I categorize all names I hear as better or worse than mine. I’d say ninety-five percent fall into the better camp but once in while, I come across a name that I actually think is worse. When this happens, I feel an enormous amount of pity and tenderness, not only for the name itself, but also for its hapless owner. I know all too well what it’s like to go through with an odd and ungainly name. When I was new to fourth grade, my teacher looked at the class list and said, “What is Yona Zeldis?” I had to raise my hand and say, “It’s me.” She thought it was a misprint and that it should perhaps have been Zelda Yonis; no such luck though. I was born in Israel, where Yona is not an unusual name. But I was raised in the United States, where it bordered on the freakish. Combined with the Z in the uncommon Zeldis, it was altogether a challenge and a conundrum—people just did not get it. They still don’t but I have added McDonough (my husband’s name) and made my grudging peace with it.
Because of my heightened name sensitivity, I am almost obsessive about the naming of anyone else in my life: children, dogs and of course my fictional characters. I love the process and devote a lot of time to selecting their names. The names are not always ones I like; that would be too easy. No, the names have to fit the character—his or her gender, religion, nationality and class. (Names imply so much about a character; we perceive Katherine Anne Worthington as distinct and different from Sadie Mossbacher without another line of description about either.) And the names have to speak to me in some ineffable way—each new name is like a poem to my ears and I have become highly attuned to the music that a name can convey.
A dear friend had an uncle named Oscar Kornblatt; I found this one of the few names that was worse than mine. The first syallable,“Korn,” suggested not the yellow ears but the affliction of the toes, and second, “blatt,” had the misfortune to rhyme with splat. And the combination of the two induced shudders. But this name was paradoxically dear to me because of its very awfulness and I gave it to character I loved in my first novel, THE FOUR TEMPERAMENTS.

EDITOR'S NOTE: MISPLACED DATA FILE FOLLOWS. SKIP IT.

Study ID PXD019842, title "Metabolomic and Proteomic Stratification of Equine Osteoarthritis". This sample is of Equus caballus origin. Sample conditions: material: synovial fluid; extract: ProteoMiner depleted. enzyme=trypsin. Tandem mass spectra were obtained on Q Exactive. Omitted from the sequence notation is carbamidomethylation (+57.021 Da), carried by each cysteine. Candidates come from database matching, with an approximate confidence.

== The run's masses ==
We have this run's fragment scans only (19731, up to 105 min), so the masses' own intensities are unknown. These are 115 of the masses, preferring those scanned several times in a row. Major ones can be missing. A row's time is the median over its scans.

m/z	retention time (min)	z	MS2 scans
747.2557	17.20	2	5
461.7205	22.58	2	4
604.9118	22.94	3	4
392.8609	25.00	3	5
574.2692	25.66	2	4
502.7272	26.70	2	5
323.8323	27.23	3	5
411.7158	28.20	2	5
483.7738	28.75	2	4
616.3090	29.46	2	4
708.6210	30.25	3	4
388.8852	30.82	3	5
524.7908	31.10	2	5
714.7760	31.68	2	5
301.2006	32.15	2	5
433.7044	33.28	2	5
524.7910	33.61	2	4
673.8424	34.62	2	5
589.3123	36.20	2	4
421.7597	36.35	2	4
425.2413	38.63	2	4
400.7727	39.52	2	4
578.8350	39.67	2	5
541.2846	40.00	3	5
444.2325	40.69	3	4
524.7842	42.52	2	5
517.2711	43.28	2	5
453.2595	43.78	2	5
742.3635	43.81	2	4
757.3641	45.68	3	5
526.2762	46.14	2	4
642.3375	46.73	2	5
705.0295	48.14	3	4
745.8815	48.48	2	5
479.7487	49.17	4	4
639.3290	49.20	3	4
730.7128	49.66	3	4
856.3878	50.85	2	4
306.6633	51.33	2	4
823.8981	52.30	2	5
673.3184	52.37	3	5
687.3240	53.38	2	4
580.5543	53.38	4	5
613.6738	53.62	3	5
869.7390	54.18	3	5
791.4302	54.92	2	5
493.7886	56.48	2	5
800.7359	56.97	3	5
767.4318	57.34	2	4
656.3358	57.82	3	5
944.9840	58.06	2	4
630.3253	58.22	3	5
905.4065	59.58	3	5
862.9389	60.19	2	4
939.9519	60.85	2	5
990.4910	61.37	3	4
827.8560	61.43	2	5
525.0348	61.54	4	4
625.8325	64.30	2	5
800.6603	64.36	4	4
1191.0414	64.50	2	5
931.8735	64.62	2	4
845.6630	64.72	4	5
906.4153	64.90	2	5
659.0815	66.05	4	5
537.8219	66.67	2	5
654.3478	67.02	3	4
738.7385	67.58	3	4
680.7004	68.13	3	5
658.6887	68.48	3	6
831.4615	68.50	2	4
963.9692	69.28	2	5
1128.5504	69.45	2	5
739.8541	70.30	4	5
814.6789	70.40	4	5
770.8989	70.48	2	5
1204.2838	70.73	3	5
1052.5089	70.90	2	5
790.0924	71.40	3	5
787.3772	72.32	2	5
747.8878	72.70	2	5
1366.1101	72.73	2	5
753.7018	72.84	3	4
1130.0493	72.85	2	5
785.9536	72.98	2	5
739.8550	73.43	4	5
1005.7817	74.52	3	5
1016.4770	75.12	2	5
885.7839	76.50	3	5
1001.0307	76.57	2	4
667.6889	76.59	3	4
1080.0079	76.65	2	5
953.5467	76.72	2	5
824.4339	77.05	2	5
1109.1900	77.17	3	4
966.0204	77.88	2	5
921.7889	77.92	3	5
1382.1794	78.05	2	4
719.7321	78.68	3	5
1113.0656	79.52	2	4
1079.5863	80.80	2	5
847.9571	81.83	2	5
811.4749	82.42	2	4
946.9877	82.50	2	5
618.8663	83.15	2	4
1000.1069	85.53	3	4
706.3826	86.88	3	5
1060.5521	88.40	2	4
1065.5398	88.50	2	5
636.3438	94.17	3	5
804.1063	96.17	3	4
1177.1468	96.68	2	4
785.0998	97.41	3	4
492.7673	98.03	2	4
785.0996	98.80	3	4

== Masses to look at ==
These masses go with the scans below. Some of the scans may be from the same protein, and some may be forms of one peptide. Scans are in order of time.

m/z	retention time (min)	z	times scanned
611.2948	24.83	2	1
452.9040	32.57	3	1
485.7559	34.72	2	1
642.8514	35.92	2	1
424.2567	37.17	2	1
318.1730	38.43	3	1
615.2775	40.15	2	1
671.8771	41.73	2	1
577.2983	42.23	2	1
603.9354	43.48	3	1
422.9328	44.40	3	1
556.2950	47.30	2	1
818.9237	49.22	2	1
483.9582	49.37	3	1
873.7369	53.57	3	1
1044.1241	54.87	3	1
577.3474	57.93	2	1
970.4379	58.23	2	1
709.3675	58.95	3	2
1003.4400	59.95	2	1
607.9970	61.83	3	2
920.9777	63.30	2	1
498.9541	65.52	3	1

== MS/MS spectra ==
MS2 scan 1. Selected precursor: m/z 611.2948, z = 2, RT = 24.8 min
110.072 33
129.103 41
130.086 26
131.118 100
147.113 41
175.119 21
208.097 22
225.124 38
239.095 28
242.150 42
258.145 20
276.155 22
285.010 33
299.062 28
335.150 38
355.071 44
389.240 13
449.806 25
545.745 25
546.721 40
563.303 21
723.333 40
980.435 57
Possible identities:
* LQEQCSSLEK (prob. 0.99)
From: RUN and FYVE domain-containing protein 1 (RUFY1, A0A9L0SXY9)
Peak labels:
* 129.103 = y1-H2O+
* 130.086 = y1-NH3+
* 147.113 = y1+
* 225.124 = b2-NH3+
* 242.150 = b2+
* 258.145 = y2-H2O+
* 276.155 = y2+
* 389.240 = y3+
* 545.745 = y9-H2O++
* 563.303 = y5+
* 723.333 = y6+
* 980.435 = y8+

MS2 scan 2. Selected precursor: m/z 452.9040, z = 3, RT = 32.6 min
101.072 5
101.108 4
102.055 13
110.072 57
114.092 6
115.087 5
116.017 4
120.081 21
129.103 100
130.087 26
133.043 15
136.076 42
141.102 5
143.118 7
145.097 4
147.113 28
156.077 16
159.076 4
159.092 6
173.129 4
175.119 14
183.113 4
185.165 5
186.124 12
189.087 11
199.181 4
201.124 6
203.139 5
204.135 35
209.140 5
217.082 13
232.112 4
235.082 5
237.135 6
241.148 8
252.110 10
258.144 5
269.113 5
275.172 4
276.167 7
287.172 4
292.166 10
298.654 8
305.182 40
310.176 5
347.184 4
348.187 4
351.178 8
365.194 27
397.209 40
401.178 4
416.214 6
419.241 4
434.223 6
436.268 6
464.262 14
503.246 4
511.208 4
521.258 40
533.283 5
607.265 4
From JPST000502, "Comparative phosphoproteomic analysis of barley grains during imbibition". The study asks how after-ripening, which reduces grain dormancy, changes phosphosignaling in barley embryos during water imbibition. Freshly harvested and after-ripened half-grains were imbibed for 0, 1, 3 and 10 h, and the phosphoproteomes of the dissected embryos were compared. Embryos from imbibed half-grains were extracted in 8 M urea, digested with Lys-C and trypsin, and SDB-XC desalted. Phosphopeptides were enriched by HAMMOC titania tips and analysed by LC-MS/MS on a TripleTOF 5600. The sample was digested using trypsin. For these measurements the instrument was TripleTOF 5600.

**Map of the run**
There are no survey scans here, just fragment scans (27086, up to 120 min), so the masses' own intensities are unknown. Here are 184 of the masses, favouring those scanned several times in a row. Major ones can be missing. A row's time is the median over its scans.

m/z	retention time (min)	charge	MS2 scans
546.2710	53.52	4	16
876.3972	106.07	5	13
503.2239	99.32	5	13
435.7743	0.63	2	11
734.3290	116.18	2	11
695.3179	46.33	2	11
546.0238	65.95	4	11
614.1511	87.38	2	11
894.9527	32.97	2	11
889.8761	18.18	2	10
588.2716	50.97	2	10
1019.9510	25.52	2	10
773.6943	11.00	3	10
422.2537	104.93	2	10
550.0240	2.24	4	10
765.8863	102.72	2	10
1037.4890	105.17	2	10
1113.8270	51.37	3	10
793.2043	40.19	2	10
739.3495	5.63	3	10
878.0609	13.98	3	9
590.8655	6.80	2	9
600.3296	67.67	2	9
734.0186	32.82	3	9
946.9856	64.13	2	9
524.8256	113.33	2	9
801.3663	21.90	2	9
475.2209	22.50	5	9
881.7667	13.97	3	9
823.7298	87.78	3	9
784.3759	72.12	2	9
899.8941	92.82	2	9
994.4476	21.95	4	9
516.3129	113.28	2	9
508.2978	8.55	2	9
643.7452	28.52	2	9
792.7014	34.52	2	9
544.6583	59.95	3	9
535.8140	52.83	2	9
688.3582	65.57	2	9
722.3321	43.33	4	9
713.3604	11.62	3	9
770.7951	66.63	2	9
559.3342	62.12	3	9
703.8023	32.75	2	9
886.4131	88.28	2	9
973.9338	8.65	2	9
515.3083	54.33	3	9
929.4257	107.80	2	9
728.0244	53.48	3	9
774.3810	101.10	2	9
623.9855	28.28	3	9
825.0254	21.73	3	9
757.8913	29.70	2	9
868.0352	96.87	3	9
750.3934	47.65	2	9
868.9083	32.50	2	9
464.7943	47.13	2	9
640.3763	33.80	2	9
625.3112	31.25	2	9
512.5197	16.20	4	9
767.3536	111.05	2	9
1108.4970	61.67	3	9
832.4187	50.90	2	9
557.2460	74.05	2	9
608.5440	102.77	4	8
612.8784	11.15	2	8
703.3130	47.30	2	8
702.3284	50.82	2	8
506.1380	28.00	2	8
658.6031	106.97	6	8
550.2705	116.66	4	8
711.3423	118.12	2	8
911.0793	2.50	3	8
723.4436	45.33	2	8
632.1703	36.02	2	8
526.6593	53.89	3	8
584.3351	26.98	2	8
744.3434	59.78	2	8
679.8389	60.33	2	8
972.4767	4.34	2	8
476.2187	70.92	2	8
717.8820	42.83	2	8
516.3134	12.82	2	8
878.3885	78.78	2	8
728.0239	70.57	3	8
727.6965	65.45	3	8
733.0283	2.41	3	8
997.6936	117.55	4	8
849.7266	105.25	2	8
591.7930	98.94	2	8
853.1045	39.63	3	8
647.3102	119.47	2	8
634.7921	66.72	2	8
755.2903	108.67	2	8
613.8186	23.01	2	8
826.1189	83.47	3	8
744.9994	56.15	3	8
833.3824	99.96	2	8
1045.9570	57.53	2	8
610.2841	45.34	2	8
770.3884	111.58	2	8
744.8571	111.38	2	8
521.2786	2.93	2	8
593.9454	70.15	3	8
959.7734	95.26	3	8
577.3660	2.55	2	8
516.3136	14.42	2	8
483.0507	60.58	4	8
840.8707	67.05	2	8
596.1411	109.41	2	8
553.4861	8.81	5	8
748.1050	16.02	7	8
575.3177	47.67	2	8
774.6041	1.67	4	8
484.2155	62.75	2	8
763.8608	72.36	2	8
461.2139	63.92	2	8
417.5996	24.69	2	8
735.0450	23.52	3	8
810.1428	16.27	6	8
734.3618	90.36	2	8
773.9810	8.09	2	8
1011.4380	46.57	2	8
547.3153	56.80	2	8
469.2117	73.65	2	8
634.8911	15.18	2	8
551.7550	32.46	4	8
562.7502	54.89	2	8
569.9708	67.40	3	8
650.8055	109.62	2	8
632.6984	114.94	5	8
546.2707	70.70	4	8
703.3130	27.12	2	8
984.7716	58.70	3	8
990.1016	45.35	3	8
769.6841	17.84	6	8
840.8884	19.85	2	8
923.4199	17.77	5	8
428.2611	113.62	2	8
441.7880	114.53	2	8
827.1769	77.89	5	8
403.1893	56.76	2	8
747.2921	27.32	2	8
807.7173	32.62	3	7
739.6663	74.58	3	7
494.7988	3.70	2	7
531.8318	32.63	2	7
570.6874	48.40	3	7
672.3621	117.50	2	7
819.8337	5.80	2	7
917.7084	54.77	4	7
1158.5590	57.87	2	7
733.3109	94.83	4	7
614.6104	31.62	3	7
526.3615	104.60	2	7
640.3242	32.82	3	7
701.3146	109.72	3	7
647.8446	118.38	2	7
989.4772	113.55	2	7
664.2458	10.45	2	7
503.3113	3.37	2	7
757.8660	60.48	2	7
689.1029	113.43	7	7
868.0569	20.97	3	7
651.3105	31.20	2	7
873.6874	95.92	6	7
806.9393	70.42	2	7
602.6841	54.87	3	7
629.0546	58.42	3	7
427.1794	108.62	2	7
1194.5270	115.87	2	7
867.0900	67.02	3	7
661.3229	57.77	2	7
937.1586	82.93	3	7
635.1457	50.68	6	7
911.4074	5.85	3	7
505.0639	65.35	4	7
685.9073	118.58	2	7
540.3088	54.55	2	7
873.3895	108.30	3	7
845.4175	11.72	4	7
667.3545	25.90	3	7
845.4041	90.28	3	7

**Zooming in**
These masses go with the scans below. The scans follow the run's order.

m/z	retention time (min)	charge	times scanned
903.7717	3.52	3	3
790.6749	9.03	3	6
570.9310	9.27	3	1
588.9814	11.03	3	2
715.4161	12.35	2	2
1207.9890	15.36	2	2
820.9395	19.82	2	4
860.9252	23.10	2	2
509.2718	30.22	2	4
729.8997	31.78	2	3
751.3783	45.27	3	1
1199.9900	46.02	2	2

I chose the names in my new novel, TWO OF A KIND, with the same kind of attention. The male protagonist, Andrew Stern, had the sort of Jewish boy name I was familiar with from my own childhood. Andy is a high-risk OB/GYN and he’s a smart, driven and though essentially decent man, at moments he can be overbearing and obnoxious. I felt I knew his type well and I found a name that put me in mind of it. For the woman he meets, the name had to be Christina. He’s Jewish and she’s not; this religious difference is one of the issues they must overcome to build a life together. Christina was about as clear and emphatic as I could get—can’t miss the reference to Christ in there, now can you? Her last name, Connelly, is Irish because she comes from the kind of working class Irish family that used to make up the backbone of Park Slope, where she’s lived all her life. Her daughter Jordan and Andy’s son Oliver have names that are reflective of their generation; I knew of no one, other than characters in books or in movies, who had such names when I was growing up, whereas my teen-aged daughter and twenty-something son have friends and acquaintances with these names. Andy’s mother, Ida, got her name from my great-aunt; I wanted a name that suggested her European Jewish roots and felt that was the one.
The naming of these characters and others has given me such satisfaction and delight as a writer. There is something so grand, and even Biblical in the process; isn’t naming one of the jobs that Adam is given? Out of the ground the Lord God formed every beast of the field and every bird of the air, and brought them to Adam to see what he would call them. And whatever Adam called each living creature, that was its name. So Adam gave names to all cattle, to the birds of the air, and to every beast of the field.
I’m sure that when he was done, Adam was proud.